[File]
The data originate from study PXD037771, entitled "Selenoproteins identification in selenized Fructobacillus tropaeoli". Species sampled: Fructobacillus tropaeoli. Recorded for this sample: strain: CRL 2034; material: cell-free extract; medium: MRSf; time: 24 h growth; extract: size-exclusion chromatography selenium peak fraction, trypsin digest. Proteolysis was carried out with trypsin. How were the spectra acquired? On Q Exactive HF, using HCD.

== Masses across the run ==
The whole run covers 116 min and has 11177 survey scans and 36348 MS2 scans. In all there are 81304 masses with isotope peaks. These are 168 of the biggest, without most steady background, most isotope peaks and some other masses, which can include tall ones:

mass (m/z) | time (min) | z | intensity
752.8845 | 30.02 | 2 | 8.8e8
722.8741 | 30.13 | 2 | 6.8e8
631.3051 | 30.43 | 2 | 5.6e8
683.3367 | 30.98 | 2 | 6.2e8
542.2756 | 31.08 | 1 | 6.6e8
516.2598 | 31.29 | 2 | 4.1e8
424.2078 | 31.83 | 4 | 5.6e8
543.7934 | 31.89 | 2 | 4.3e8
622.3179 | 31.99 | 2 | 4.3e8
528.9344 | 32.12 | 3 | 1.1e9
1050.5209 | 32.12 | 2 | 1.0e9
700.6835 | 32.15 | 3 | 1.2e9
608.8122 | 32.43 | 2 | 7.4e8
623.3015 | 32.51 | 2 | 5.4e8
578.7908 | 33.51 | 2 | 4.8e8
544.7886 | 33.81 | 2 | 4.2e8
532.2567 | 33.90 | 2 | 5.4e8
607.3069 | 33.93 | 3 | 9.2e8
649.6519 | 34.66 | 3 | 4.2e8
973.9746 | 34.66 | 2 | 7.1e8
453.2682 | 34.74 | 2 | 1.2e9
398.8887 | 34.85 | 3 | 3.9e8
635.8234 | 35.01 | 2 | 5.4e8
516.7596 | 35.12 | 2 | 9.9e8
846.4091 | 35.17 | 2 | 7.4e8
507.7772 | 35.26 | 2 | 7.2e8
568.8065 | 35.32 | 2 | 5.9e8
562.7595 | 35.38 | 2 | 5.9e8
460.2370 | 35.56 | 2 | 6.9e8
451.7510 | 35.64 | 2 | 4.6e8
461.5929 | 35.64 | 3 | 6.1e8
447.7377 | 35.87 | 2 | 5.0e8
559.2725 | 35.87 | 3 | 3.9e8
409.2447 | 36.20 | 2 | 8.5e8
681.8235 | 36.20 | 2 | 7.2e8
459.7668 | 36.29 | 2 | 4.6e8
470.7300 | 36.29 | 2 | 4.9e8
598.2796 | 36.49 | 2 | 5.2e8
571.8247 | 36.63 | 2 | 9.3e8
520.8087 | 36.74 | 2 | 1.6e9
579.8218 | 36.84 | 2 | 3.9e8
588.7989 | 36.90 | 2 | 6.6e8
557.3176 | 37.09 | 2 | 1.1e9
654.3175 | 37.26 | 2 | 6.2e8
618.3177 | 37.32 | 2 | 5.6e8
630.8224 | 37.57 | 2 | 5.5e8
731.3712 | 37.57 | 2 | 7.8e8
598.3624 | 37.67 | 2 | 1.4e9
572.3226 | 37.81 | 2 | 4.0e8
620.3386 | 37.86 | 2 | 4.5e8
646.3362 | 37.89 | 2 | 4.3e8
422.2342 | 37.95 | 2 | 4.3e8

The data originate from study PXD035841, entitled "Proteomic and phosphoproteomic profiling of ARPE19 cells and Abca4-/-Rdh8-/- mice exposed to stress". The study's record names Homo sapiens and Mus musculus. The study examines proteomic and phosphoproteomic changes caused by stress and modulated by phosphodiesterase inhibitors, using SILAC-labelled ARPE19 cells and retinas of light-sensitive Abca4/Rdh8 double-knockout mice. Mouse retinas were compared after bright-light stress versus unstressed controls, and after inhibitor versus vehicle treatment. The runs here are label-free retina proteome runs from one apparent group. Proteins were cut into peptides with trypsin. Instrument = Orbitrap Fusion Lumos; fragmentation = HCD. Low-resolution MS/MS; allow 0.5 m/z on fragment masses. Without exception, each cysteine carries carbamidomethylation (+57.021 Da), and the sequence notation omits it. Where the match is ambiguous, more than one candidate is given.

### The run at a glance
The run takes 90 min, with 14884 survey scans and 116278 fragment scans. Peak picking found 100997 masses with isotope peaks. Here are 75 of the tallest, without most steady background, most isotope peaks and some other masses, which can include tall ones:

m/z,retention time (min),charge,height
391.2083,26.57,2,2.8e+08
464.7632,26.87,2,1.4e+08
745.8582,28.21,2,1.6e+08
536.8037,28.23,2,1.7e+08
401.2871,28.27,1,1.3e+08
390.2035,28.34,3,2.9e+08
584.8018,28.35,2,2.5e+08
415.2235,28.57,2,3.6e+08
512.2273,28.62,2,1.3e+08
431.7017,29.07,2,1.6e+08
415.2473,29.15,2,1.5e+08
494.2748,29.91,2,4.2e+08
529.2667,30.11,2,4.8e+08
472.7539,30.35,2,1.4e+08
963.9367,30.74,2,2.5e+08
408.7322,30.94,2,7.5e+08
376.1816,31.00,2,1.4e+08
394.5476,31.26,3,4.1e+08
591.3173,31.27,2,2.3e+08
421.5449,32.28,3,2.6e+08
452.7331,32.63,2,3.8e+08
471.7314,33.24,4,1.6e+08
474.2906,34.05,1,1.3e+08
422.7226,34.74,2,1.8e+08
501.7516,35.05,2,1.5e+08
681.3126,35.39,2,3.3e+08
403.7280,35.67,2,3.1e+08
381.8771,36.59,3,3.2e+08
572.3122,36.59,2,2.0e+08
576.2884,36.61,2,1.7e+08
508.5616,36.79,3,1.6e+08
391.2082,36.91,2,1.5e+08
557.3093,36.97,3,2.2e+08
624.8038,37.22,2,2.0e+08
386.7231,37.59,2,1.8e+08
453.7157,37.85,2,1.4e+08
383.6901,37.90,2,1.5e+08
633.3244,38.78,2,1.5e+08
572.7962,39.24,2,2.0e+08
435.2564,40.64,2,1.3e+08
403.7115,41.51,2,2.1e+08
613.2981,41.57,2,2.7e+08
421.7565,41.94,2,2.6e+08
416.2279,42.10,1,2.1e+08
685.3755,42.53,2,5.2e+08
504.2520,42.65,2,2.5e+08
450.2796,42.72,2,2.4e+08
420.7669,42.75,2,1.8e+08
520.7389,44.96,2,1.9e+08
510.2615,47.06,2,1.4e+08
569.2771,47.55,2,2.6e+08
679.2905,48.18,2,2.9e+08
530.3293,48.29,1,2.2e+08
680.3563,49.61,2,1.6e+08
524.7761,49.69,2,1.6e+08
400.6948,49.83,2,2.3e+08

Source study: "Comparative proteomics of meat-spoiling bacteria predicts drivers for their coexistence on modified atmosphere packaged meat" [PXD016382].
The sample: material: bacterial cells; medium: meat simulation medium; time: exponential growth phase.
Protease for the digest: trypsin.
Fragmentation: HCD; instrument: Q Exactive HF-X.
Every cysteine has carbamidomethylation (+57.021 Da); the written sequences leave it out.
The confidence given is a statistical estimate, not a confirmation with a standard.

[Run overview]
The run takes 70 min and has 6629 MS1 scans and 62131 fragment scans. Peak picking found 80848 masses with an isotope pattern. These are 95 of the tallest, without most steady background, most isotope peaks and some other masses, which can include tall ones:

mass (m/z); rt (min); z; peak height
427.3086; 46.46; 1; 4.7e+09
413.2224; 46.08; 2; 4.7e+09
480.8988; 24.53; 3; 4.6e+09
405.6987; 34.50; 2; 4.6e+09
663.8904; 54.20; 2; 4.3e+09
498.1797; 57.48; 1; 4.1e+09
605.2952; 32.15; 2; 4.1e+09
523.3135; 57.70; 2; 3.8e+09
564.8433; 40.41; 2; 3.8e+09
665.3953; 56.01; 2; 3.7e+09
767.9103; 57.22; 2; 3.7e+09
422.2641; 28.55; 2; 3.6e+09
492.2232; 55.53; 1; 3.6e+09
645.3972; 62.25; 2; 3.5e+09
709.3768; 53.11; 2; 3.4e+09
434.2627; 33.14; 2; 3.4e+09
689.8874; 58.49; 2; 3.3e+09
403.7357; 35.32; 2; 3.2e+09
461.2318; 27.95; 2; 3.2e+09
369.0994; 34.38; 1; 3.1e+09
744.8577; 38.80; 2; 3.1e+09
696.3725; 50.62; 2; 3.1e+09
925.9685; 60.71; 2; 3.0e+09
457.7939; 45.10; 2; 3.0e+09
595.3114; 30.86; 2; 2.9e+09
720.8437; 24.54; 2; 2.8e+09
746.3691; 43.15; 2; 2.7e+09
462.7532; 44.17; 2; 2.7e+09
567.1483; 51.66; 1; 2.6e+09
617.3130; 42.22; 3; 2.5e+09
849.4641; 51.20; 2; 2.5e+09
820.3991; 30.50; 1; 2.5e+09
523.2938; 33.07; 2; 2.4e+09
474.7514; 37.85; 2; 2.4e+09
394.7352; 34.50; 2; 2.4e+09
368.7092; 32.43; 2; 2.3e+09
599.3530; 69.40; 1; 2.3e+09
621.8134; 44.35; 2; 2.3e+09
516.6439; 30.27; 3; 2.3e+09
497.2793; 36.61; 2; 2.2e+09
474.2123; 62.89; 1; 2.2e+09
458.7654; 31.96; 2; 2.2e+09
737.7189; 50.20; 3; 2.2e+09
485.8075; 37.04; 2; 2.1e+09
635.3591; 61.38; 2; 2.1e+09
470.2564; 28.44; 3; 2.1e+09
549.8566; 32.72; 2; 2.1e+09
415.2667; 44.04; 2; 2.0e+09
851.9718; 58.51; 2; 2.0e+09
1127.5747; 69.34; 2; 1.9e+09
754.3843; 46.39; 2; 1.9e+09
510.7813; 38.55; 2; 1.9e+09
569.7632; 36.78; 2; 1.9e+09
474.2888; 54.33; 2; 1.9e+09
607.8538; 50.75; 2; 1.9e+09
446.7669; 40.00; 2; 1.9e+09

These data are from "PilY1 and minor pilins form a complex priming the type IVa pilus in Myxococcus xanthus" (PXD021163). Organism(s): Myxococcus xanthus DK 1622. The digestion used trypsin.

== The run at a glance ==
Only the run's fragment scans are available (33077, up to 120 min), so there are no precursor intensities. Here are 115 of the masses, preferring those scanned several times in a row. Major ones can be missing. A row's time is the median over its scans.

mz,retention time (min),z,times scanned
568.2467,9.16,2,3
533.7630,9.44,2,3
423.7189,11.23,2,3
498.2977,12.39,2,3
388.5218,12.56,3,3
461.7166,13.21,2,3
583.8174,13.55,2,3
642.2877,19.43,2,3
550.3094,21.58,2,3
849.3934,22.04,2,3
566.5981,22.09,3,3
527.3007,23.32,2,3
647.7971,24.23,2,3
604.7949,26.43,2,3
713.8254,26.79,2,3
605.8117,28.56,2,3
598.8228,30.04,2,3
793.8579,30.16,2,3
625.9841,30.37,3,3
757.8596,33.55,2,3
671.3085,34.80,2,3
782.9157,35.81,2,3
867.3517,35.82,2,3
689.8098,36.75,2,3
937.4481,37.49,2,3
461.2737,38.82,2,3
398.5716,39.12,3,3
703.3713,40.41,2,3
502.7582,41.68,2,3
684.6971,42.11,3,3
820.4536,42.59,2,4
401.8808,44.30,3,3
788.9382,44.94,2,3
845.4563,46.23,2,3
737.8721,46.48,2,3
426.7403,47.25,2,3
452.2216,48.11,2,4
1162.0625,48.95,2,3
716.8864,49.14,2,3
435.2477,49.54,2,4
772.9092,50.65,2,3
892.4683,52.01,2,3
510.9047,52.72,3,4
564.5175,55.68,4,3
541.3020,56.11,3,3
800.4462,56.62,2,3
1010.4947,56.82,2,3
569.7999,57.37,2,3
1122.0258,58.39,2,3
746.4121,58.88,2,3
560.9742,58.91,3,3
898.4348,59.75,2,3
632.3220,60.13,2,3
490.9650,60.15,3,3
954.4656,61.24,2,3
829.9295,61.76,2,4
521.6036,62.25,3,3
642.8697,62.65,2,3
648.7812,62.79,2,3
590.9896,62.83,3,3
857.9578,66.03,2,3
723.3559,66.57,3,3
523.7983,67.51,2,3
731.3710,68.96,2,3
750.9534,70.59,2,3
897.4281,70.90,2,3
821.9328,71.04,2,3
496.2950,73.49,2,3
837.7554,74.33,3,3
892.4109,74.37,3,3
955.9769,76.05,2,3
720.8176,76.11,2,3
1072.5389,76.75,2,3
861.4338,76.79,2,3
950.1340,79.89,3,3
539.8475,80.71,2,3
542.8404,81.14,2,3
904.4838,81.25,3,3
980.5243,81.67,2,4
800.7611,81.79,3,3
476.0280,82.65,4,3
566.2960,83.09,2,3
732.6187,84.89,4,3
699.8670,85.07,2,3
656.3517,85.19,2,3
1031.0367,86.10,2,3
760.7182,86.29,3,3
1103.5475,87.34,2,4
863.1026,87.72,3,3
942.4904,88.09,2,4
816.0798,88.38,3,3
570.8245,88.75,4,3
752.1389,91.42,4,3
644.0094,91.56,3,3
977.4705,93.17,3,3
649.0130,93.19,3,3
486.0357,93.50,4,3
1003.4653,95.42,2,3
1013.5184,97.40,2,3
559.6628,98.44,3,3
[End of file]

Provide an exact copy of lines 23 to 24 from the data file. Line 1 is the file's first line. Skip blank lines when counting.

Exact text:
649.6519 | 34.66 | 3 | 4.2e8
973.9746 | 34.66 | 2 | 7.1e8